It’s time for those with anxiety problems to sing those blues away
Songs have been used since time immemorial to entertain and inform people. They have recorded human dilemmas and conditions and acted as subjective cures. Now, we have concrete scientific evidence of music’s role in treating one of more common life problems: anxiety.
The ‘Feel Good’ factor
Singing songs we like stimulates the release of endorphins, our body’s ‘feel good’ chemical. It imparts the person a general sense of well-being and satisfaction. This is why, in a 2008 Australian academic report, choral singers reported a greater degree of happiness than general, even though some of their problems were more urgent.
Straight off the self
One of the biggest causes of anxiety is a depleted sense of self. Singing a song in front of an audience is an easy shortcut to feeling accepted and applauded. It makes anxious people feel confident in their abilities within a social context, alleviating their fears to a certain extent.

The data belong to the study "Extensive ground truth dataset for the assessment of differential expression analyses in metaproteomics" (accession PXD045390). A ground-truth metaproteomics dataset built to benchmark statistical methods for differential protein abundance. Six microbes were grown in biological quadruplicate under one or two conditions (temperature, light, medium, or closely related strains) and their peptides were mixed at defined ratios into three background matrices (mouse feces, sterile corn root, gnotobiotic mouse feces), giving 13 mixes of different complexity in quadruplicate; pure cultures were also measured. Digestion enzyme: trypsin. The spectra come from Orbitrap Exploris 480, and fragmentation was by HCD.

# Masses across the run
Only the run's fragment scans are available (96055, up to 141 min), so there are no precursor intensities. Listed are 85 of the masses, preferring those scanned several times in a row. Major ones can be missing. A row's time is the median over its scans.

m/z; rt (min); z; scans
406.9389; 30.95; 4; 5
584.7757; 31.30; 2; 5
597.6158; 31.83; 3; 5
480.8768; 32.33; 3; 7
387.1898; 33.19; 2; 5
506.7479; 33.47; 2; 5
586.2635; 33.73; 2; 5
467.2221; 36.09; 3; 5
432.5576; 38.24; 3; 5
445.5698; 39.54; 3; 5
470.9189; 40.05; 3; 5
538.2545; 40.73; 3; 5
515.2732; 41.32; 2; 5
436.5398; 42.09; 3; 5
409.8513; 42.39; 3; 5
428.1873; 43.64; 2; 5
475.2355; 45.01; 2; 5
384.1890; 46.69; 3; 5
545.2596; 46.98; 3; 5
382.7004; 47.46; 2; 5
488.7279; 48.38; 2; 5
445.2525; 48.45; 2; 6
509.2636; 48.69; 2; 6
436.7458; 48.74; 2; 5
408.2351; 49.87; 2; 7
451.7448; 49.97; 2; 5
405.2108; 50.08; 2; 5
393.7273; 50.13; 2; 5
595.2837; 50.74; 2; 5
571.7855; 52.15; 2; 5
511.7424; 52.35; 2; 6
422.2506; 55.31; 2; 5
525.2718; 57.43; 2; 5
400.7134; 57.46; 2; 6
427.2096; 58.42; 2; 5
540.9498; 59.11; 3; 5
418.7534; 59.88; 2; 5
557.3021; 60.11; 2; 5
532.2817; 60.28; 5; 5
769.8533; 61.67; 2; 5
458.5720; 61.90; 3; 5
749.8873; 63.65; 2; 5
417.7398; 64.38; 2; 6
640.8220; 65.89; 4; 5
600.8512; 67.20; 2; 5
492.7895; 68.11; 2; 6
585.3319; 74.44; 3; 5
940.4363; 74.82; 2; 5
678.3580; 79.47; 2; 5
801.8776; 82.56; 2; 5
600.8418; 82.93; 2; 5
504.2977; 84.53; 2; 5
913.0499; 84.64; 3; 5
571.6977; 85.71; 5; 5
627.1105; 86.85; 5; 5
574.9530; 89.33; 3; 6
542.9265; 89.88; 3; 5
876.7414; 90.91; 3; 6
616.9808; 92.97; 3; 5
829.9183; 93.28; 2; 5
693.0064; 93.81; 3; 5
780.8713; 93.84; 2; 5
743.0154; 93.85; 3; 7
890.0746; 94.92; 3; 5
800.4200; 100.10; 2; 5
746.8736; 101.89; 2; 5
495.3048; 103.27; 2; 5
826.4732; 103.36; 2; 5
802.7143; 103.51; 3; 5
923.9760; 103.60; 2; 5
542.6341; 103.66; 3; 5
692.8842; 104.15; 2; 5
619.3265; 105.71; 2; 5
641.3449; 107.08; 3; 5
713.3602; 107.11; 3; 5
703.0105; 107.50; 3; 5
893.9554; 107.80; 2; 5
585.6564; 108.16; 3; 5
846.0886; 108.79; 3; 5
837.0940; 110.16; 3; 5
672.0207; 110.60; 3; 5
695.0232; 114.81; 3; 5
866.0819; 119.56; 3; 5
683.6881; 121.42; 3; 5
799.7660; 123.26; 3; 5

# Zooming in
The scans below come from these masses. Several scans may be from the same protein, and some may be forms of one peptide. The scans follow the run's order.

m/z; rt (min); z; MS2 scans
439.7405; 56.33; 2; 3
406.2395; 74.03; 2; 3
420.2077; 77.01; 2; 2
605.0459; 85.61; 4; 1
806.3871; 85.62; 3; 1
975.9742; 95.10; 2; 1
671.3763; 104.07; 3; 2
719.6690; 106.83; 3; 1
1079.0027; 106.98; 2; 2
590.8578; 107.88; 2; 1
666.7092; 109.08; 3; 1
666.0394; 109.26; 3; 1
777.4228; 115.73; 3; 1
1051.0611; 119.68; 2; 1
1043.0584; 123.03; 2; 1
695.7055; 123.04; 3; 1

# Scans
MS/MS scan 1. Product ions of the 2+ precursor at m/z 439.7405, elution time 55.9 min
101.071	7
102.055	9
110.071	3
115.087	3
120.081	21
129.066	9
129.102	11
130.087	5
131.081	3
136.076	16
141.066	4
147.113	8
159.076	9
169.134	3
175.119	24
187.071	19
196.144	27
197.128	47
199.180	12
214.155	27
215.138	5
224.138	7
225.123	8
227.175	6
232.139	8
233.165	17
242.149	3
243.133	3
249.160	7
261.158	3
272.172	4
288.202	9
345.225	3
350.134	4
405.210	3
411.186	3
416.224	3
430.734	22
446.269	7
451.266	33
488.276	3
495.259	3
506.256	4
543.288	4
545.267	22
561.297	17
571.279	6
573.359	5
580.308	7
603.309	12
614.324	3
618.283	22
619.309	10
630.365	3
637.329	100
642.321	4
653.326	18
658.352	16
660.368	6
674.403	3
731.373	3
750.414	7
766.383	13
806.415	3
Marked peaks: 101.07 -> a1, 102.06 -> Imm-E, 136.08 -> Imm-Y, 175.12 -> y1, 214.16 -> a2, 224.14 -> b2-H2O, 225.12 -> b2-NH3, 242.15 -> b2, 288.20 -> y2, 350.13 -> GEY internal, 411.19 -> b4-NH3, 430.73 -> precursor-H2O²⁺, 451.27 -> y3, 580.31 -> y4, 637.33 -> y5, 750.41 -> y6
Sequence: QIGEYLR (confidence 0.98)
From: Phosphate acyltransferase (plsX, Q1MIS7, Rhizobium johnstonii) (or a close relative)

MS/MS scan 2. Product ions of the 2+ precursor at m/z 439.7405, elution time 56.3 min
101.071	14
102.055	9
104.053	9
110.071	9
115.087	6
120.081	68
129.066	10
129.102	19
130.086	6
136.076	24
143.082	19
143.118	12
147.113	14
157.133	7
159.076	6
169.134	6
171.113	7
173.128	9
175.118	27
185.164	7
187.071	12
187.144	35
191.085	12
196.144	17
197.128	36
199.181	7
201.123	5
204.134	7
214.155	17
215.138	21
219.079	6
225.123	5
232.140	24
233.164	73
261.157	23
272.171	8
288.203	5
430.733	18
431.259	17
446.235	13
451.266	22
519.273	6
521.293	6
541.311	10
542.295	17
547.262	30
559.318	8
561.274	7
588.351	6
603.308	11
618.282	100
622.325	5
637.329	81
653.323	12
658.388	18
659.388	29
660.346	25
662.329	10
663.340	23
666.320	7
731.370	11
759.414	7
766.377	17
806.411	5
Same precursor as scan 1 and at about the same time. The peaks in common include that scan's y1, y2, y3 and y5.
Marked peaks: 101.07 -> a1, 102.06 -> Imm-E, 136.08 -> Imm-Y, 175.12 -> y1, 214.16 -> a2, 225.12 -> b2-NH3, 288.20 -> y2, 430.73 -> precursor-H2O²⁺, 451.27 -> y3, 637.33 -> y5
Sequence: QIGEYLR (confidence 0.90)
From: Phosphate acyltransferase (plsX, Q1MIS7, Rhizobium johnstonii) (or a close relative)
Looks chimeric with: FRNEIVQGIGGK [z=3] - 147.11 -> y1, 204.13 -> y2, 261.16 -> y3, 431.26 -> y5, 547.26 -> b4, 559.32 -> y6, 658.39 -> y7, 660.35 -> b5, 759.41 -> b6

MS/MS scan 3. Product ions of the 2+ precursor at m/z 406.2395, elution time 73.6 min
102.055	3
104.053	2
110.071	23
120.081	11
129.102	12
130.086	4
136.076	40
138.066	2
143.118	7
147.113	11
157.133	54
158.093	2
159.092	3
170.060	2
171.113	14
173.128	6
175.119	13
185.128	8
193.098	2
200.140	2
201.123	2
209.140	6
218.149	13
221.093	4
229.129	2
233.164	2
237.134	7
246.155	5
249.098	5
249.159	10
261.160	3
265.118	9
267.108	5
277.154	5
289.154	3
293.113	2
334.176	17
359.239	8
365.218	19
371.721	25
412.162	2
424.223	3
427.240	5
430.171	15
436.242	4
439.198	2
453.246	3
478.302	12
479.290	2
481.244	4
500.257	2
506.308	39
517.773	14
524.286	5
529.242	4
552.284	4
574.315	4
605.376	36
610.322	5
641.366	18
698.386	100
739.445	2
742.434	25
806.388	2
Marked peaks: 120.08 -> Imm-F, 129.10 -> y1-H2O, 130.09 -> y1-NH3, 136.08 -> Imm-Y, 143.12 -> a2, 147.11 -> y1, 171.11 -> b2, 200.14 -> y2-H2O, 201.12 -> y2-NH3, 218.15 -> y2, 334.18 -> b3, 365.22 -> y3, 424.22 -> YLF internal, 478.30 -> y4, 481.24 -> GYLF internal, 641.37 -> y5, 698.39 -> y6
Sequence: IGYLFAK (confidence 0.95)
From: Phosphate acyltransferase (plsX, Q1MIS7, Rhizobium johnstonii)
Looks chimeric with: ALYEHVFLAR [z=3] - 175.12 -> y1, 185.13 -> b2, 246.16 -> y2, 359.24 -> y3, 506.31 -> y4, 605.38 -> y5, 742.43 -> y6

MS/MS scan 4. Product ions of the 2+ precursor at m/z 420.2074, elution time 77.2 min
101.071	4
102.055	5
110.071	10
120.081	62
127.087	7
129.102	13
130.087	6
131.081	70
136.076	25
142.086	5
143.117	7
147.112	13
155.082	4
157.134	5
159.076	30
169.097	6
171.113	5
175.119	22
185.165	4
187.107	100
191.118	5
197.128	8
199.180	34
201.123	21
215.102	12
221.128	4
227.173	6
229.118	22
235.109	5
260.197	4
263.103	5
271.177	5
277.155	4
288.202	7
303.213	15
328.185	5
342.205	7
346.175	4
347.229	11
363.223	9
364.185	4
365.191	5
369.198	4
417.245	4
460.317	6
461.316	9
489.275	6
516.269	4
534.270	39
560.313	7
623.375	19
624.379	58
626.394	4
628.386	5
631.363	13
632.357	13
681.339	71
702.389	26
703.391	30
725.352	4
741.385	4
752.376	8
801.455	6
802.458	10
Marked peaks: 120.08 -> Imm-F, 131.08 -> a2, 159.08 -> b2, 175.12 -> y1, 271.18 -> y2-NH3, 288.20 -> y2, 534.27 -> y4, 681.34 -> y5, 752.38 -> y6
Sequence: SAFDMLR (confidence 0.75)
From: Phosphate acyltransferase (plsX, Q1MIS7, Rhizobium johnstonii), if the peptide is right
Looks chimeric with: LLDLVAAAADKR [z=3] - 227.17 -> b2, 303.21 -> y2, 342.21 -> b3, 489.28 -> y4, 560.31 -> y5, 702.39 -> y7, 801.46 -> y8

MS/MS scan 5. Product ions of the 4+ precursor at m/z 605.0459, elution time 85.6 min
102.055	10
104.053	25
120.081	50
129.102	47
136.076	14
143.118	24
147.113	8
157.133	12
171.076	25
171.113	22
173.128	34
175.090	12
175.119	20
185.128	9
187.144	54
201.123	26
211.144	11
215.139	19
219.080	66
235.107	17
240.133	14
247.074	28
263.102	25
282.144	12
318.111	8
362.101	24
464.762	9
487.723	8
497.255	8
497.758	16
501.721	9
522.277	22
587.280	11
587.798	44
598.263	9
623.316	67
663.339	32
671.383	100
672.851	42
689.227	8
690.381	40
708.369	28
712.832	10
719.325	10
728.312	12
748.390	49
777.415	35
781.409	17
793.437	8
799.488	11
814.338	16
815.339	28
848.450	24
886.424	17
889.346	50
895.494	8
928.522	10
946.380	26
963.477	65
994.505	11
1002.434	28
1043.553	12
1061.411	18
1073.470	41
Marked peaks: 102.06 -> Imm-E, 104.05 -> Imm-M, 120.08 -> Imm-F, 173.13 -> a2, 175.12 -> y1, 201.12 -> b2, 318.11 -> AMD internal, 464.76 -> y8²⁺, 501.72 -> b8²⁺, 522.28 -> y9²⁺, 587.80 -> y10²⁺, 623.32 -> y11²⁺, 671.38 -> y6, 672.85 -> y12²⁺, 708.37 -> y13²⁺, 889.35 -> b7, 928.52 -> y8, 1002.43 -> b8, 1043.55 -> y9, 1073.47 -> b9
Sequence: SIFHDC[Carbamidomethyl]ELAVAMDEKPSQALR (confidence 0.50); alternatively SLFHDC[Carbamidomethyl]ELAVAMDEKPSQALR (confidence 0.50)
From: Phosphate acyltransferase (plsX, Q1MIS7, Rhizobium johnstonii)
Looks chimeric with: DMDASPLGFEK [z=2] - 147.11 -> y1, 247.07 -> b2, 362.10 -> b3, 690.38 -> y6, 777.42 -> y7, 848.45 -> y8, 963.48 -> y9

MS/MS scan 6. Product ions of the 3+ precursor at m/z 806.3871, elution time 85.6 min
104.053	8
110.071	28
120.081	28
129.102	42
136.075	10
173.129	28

Every breath you take
Being a good singer means being able to modulate your voice in time with rhythm. It requires slow, conscious breathing to execute, which is the hallmark of all meditation techniques. It relaxes the muscles and eases out stress, lessening the chances of an anxiety attack.
Exercise those feelings
Anxiety can also be linked to certain unresolved emotions. The resolution that these emotions need can only come about from voicing it. And what better way to voice emotions than through a song? Just like minstrels wailing out the blues, or nihilists belting out punk rock, music can be a gateway into understanding your own trials and tribulations.
Anxiety is not easily cured. But, with music as a therapeutic accessory, those who are anxious have a medium to connect with the world again and feel adequate. And the best part? There is almost no drawback to singing your lungs out.